Embezzlement – Penal Code 503 PC

What is Embezzlement in California?

Charged with embezzlement in California
An embezzlement conviction can negatively affect the rest of your life.

California Penal Code Section 503 PC defines embezzlement as the fraudulent appropriation of property by a person to whom it has been entrusted. The major difference between embezzlement and other forms of theft is the requirement that the property was entrusted to you by the rightful owner. In order to be convicted of embezzlement, you must have legally possessed the property or were given authority to access it. The punishment for embezzlement can be severely punished under California law. Thus, you need the guidance of an experienced attorney from Wallin & Klarich. Call us today.

Cases of embezzlement typically arise within the employment context when an employer gives an employee permission to hold onto goods or money belonging to the business and that employee takes or uses the property for his own benefit. Embezzlement may also take the form of highly sophisticated Ponzi schemes designed to defraud investors of their money. You may remember the recent case involving Bernie Madoff, a former stock broker and investment counselor who was sentenced to 150 years in prison for embezzling $18 billion from his investors.

Defenses to Embezzlement Charges

There are a number of defenses that an embezzlement defense lawyer at Wallin & Klarich can raise on your behalf. These include lack of intent, good faith belief, and false facts. Each of these defenses can be raised depending upon the facts of your individual case. Be sure to read our embezzlement defense section or consult a California embezzlement defense attorney at Wallin & Klarich to learn more.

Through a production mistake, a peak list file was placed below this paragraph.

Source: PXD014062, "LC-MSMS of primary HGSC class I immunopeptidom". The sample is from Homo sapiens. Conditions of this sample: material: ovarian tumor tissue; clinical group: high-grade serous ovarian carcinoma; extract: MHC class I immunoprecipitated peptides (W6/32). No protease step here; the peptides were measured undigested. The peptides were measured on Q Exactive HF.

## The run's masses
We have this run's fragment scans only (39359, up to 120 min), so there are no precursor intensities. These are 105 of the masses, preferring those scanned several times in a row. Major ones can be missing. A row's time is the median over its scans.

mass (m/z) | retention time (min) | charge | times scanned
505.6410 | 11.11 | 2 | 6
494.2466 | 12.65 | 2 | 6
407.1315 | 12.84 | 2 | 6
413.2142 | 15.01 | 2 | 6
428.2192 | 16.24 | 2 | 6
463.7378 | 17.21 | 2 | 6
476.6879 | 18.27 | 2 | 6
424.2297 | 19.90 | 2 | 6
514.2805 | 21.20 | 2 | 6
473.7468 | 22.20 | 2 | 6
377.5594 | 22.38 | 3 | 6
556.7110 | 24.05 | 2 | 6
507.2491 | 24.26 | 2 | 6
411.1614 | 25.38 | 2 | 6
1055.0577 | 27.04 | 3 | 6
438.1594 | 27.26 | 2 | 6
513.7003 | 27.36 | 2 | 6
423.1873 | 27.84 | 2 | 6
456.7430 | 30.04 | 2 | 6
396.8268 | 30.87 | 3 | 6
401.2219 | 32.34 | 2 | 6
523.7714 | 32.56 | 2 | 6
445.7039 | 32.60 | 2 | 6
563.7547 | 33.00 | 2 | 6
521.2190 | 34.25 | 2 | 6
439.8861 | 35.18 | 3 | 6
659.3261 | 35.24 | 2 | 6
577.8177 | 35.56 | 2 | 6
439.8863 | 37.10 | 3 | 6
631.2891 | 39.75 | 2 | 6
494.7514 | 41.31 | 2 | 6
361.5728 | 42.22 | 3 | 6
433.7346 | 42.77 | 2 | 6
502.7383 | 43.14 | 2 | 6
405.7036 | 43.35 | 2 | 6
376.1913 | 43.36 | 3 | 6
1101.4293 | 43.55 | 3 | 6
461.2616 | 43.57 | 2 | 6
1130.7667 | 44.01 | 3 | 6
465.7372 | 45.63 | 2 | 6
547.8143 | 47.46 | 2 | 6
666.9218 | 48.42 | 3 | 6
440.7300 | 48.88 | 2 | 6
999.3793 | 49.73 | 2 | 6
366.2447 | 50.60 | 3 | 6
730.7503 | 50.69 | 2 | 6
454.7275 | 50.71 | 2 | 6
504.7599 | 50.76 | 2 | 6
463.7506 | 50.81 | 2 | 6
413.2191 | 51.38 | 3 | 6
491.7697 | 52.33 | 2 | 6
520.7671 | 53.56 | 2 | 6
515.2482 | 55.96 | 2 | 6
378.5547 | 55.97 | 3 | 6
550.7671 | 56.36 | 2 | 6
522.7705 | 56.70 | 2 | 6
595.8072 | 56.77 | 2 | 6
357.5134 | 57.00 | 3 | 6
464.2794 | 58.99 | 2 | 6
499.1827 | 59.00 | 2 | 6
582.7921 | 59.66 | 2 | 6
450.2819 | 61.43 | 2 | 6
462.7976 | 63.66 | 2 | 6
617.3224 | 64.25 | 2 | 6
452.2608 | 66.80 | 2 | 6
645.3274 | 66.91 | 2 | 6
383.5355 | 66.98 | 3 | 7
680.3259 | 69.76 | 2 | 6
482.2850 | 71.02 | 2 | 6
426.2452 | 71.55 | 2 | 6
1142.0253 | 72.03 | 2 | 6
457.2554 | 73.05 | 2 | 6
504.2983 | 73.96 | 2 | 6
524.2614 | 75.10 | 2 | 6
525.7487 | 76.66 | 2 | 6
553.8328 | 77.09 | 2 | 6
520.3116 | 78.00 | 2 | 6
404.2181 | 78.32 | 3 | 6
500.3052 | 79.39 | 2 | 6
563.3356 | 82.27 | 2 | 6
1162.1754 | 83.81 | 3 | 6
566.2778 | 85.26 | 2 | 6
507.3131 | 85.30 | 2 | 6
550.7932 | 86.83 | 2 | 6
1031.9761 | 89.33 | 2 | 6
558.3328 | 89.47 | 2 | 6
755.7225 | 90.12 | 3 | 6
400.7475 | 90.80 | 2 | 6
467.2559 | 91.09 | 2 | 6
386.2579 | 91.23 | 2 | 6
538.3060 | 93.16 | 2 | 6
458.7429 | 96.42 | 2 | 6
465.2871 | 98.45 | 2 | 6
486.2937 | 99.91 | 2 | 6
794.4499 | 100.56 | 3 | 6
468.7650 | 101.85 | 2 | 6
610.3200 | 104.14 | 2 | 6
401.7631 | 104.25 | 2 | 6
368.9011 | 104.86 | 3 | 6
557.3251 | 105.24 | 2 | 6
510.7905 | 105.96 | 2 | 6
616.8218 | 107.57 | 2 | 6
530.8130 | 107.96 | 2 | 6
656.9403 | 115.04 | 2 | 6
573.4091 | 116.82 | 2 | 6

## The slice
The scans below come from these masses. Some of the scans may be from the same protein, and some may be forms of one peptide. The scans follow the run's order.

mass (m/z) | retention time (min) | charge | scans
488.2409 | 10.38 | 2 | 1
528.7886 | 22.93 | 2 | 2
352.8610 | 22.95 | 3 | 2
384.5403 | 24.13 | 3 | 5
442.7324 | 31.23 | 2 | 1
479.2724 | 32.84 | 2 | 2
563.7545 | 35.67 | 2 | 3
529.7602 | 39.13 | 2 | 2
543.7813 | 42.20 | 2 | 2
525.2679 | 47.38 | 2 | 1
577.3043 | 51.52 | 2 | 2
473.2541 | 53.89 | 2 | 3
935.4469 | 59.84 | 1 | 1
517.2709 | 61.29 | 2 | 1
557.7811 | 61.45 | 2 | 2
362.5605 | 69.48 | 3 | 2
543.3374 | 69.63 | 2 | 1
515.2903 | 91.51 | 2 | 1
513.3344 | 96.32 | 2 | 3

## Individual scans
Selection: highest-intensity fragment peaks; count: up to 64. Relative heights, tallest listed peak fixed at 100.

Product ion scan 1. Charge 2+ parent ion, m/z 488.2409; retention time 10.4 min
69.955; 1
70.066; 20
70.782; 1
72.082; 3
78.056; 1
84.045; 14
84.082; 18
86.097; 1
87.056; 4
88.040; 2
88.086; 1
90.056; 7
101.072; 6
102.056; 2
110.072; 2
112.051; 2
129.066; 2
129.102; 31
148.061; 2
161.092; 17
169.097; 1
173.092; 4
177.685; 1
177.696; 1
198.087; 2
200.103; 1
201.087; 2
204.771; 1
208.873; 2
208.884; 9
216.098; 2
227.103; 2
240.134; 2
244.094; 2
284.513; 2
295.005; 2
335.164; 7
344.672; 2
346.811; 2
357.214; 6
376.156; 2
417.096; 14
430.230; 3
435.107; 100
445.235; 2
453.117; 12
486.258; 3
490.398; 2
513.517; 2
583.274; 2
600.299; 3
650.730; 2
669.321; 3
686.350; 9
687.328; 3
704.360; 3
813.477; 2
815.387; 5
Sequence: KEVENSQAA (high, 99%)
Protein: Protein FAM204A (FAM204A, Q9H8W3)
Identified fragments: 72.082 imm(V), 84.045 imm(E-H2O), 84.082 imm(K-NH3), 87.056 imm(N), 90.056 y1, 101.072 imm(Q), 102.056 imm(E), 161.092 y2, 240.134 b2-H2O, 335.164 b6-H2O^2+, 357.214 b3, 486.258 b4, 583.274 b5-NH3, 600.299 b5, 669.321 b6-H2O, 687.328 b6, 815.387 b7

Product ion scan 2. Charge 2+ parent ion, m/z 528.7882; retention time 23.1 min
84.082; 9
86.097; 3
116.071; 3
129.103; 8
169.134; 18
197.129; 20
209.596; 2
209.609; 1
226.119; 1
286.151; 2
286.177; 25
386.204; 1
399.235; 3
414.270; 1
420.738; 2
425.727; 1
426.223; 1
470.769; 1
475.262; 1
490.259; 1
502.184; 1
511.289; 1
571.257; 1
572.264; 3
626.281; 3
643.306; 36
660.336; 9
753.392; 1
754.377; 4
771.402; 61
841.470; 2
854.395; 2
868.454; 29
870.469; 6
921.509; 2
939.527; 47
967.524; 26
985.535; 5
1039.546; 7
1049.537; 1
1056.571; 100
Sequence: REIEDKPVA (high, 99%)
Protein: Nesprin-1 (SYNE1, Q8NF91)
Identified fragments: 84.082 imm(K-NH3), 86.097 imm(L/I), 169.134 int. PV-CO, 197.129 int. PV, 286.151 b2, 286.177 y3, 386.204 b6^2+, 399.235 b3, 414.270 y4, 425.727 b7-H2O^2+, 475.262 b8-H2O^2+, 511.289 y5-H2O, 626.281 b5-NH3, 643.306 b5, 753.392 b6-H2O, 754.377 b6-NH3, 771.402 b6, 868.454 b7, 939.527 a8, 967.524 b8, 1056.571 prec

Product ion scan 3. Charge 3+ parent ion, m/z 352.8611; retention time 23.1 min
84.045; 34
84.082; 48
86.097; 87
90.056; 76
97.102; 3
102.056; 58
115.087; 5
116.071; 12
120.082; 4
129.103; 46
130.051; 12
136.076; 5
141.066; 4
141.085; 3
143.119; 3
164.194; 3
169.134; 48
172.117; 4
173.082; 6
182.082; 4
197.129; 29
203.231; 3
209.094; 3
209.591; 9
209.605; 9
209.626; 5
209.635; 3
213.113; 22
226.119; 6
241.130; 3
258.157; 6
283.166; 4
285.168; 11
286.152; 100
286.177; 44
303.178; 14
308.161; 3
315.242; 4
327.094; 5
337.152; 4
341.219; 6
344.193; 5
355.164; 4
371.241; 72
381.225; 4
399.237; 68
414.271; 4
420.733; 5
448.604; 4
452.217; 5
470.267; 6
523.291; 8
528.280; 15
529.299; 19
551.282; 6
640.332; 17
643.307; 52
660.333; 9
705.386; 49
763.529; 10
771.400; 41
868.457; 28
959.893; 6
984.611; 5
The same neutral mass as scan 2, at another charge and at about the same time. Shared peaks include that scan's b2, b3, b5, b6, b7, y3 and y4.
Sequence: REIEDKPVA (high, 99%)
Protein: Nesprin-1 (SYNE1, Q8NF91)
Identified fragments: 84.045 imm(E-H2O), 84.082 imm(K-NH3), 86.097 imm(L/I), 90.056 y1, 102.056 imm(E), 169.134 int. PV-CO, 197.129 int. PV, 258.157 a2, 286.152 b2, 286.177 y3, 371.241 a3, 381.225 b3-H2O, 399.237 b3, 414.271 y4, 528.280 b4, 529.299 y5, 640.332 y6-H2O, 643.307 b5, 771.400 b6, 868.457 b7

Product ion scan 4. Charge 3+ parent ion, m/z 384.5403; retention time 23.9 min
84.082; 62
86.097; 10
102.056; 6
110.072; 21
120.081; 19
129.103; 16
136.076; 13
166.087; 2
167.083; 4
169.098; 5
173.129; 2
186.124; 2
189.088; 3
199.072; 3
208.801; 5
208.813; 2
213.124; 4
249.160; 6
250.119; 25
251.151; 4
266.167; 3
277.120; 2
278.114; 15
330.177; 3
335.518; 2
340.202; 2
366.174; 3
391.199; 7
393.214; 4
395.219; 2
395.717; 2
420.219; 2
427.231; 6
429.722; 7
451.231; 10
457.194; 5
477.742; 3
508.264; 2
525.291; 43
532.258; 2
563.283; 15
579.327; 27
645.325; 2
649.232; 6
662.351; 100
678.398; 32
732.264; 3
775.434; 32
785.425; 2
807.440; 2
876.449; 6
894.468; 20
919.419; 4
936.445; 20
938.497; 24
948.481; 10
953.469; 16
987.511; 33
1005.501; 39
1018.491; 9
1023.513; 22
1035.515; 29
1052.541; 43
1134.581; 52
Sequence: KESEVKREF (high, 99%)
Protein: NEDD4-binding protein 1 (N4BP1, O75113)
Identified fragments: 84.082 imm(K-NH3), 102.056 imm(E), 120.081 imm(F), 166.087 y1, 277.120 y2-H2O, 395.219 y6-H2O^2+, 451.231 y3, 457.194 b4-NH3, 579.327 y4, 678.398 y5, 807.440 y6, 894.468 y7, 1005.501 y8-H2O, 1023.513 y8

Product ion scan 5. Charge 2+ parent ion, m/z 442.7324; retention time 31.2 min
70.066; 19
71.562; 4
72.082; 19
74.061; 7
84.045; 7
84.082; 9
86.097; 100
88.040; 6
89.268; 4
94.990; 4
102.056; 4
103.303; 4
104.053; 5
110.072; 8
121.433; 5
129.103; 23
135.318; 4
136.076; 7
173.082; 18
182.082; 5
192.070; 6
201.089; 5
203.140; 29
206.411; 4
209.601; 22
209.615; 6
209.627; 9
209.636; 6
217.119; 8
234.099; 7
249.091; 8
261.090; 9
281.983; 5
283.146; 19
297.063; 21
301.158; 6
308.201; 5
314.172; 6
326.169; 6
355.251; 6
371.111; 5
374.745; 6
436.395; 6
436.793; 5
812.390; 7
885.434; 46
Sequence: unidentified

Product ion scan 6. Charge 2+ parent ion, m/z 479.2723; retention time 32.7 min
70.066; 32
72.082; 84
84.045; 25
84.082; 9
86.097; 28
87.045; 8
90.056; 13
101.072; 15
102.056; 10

Embezzlement Sentencing and Punishment

Sentencing and punishment for an embezzlement conviction is determined by whether the offense is considered grand theft or petty theft under California Penal Code sections 487 and 488. In addition, the severity of the criminal penalties you face depends on whether the offense is charged as a misdemeanor or felony.

A misdemeanor grand theft embezzlement conviction is punishable by up to 364 days in county jail and a maximum fine of $1,000. A felony grand theft embezzlement conviction is punishable by 16 months, or two to three years in county jail and a maximum fine of $10,000. A petty theft embezzlement conviction is punishable by up to six months in county jail and a maximum fine of $1,000.

Embezzlement Laws FAQ’s

To help you understand the various aspects of an embezzlement charge, our attorneys at Wallin & Klarich have provided answers to some of the most commonly asked questions in our FAQ section. There, you can find answers to questions like:

  • How is embezzlement different than most theft related offenses?
  • Can I still be charged with embezzlement even if I returned the property to the owner?
  • How is the value of the embezzled property determined?

Where Can I Find the Most Experienced California Embezzlement Attorneys?

Wallin & Klarich embezzlement attorneys
If you are accused of embezzlement, call our offices so we can protect your freedom.

If you are confronted with accusations of embezzlement, it is essential that you contact experienced California embezzlement attorneys who are familiar with such cases.

With offices in Orange County, Los Angeles, Torrance, Sherman Oaks, San Diego, Riverside, San Bernardino, Ventura, West Covina and Victorville, Wallin & Klarich has successfully represented clients facing embezzlement charges for over 40 years. We have the knowledge and the know-how to win your case.

Call us today at (877) 4-NO-JAIL (877-466-5245) or fill out our intake form. We will get through this together.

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